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History of Homeopathy

Homoeopathy is a system of alternative medicine created in 1796 by Samuel Hahnemann, based on his doctrine of like cures like (similia similibus curentur), a claim that a substance that causes the symptoms of a disease in healthy people would cure similar symptoms in sick people. Homeopathy is a pseudoscience – a belief that is incorrectly presented as scientific. Homoeopathic preparations are not effective for treating any condition; large-scale studies have found homeopathy to be no more effective than a placebo, suggesting that any positive feelings that follow treatment are only due to the placebo effect and normal recovery from illness.

Hahnemann believed the underlying causes of disease were phenomena that he termed miasms, and that homeopathic preparations addressed these. The preparations are manufactured using a process of homoeopathic dilution, in which a chosen substance is repeatedly diluted in alcohol or distilled water, each time with the containing vessel being bashed against an elastic material, (commonly a leather-bound book). Dilution typically continues well past the point where no molecules of the original substance remain. Homoeopaths select homoeopathics by consulting reference books known as repertories, and by considering the totality of the patient’s symptoms, personal traits, physical and psychological state, and life history.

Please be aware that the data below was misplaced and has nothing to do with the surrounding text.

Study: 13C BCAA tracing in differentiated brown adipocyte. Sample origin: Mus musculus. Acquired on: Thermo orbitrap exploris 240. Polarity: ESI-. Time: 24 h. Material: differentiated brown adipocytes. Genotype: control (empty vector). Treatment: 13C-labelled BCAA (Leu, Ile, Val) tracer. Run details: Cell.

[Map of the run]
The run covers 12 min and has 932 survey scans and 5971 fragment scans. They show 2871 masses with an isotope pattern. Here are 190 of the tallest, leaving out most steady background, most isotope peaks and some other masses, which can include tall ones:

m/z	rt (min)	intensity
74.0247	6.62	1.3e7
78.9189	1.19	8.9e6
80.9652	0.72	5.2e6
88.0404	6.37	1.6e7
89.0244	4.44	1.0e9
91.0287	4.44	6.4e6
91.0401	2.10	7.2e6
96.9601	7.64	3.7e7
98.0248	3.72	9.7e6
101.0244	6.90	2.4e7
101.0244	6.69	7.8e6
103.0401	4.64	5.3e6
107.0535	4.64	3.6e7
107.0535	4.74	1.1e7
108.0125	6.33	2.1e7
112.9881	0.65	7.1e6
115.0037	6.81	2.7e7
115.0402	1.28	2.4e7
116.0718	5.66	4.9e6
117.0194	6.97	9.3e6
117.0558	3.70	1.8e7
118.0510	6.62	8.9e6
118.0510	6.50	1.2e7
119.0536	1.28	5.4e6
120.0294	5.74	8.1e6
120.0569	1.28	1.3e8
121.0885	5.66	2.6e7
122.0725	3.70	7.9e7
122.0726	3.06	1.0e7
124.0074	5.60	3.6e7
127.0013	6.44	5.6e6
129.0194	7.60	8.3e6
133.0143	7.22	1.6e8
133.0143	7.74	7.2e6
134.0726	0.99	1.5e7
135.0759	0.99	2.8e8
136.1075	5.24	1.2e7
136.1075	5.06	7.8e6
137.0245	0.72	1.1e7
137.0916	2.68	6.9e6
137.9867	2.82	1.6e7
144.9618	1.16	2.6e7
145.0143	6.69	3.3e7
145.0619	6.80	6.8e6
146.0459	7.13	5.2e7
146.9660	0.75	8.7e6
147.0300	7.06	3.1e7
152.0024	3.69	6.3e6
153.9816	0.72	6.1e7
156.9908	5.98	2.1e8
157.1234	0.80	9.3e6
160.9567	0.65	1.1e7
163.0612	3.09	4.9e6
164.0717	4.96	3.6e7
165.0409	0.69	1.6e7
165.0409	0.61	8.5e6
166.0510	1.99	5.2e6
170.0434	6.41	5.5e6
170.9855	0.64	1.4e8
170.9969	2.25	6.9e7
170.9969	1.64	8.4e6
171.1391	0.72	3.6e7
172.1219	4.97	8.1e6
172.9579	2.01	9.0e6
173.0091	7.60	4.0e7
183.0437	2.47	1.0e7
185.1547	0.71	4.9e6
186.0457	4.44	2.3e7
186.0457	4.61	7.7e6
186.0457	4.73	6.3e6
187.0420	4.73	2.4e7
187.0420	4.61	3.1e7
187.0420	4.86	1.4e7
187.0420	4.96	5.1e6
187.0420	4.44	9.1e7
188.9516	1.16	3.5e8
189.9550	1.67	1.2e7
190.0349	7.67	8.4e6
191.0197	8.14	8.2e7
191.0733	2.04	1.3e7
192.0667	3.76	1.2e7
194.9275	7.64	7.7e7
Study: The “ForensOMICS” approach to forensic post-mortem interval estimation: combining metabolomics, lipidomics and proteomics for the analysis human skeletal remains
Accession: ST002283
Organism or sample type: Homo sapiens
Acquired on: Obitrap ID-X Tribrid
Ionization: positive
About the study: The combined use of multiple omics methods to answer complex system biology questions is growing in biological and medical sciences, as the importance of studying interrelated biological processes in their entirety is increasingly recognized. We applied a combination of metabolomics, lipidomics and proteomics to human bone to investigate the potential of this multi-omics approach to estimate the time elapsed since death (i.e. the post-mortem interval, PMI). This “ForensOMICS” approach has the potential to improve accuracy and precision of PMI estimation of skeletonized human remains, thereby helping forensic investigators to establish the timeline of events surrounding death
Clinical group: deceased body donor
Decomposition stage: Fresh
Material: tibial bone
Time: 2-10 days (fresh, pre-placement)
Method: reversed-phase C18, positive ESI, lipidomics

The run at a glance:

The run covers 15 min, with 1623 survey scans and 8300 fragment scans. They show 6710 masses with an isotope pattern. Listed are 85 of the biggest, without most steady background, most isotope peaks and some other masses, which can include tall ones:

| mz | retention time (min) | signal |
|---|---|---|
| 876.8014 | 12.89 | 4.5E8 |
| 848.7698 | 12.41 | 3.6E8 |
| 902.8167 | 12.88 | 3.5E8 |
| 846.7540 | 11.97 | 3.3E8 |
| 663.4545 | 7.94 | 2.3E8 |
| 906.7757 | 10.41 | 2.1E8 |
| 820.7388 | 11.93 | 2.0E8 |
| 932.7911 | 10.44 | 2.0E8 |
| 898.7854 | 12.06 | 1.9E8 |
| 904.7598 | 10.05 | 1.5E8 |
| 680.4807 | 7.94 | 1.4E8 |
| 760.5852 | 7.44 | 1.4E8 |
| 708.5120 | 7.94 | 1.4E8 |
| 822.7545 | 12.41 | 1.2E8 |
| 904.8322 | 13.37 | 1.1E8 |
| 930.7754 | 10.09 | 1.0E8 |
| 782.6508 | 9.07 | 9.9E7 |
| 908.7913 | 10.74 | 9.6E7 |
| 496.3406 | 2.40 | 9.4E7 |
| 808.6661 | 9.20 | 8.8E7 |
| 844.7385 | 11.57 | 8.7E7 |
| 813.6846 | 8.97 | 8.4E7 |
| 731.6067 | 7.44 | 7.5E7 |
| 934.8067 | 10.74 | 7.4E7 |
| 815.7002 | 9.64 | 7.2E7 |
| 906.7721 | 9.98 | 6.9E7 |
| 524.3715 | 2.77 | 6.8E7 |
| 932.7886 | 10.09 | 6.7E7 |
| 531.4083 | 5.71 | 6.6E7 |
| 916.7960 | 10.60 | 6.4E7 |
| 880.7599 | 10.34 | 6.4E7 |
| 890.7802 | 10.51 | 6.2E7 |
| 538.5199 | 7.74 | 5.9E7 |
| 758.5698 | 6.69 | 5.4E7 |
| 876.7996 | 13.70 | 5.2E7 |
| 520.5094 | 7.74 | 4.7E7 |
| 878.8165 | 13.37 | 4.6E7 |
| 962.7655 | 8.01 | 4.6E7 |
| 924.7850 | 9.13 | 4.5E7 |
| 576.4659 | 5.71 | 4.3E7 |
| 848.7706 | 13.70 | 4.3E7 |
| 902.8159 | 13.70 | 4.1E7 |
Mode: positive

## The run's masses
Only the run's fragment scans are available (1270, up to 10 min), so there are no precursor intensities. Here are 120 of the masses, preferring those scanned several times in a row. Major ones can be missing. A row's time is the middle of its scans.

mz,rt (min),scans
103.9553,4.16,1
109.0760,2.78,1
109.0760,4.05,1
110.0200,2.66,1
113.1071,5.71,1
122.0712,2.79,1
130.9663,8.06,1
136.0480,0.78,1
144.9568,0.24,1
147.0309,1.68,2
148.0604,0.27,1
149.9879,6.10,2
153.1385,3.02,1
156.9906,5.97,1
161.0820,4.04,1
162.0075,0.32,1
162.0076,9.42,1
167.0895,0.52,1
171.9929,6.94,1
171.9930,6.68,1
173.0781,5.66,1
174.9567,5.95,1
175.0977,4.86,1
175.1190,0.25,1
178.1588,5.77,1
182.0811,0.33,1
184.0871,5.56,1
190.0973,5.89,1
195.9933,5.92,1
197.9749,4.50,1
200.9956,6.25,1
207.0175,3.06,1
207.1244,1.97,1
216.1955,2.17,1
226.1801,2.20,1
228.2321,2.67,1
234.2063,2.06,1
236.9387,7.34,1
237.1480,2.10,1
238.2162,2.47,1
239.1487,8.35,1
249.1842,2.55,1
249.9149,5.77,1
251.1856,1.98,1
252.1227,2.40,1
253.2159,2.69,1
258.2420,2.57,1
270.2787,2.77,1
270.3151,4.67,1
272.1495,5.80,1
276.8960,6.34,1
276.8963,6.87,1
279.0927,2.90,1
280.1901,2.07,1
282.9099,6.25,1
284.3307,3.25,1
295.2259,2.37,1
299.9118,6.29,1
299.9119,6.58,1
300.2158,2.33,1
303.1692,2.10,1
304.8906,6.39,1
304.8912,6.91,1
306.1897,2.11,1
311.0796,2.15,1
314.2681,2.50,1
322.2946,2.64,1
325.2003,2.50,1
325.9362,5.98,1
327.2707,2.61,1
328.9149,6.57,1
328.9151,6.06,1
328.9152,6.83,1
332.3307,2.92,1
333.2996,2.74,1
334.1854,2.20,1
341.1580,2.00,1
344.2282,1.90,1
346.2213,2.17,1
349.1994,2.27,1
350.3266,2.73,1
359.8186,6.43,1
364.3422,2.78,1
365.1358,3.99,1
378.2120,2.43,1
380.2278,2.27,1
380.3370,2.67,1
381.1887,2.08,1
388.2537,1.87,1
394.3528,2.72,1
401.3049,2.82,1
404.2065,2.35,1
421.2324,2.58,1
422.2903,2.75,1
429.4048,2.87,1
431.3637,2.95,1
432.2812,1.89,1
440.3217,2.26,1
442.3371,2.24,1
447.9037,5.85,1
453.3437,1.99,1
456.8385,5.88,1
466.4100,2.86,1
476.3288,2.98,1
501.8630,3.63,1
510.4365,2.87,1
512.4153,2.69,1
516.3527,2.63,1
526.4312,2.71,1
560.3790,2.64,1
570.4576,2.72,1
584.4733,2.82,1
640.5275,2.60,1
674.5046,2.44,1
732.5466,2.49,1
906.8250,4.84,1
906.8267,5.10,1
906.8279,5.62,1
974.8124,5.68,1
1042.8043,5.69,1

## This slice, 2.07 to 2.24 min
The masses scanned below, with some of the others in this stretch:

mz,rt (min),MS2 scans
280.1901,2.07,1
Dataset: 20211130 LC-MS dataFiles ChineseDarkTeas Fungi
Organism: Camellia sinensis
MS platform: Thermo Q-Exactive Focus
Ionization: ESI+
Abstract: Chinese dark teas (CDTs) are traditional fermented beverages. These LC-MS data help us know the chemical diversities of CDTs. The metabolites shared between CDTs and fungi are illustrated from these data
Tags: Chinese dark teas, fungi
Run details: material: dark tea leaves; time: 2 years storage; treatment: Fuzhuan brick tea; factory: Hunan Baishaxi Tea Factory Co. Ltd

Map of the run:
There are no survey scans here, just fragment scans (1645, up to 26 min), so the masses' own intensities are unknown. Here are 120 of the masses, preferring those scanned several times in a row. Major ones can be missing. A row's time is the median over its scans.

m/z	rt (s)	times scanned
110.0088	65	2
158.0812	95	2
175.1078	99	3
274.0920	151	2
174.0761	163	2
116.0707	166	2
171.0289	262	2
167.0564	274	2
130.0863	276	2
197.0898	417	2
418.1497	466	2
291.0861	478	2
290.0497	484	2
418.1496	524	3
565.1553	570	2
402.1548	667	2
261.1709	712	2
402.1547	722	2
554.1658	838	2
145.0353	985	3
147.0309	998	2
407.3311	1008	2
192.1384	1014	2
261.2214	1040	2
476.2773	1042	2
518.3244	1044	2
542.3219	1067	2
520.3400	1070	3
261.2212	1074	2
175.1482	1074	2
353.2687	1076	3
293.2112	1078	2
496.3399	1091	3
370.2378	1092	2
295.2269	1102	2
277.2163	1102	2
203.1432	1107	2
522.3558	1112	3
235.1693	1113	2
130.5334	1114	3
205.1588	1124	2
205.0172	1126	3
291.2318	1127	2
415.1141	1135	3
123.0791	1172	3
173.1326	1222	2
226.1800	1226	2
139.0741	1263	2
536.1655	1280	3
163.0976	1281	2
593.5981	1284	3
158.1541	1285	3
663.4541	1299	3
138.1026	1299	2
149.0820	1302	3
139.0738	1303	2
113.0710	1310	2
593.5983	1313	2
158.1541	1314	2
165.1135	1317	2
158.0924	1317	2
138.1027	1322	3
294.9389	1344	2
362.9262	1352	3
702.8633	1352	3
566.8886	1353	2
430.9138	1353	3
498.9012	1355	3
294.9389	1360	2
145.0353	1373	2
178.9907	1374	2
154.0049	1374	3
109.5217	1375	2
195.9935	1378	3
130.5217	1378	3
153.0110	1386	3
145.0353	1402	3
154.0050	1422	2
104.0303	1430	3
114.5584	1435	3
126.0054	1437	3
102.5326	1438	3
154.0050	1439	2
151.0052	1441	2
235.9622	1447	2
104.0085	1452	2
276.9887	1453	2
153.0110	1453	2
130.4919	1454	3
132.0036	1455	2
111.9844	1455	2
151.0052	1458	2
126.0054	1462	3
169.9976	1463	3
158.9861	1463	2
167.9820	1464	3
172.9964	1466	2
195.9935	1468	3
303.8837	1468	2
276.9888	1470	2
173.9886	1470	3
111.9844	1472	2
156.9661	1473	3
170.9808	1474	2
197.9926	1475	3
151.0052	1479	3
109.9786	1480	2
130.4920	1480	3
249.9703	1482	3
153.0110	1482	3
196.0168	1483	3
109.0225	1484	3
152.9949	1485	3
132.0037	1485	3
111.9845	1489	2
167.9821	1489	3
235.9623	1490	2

Homoeopathy is not a plausible system of treatment, as its dogmas about how drugs, illness, the human body, liquids and solutions operate are contradicted by a wide range of discoveries across biology, psychology, physics and chemistry made in the two centuries since its invention. Although some clinical trials produce positive results, multiple systematic reviews have indicated that this is because of chance, flawed research methods, and reporting bias. Continued homeopathic practice, despite the evidence that it does not work, has been criticized as unethical because it discourages the use of effective treatments, with the World Health Organization warning against using homoeopathy to try to treat severe diseases such as HIV and malaria. The continued practice of homeopathy, despite a lack of evidence of efficacy, has led to it being characterized within the scientific and medical communities as nonsense, quackery, and a sham. Assessments by the Australian National Health and Medical Research Council, the United Kingdom’s House of Commons Science and Technology Committee and the Swiss Federal Health Office have each concluded that homoeopathy is ineffective, and recommended against the practice receiving any further funding.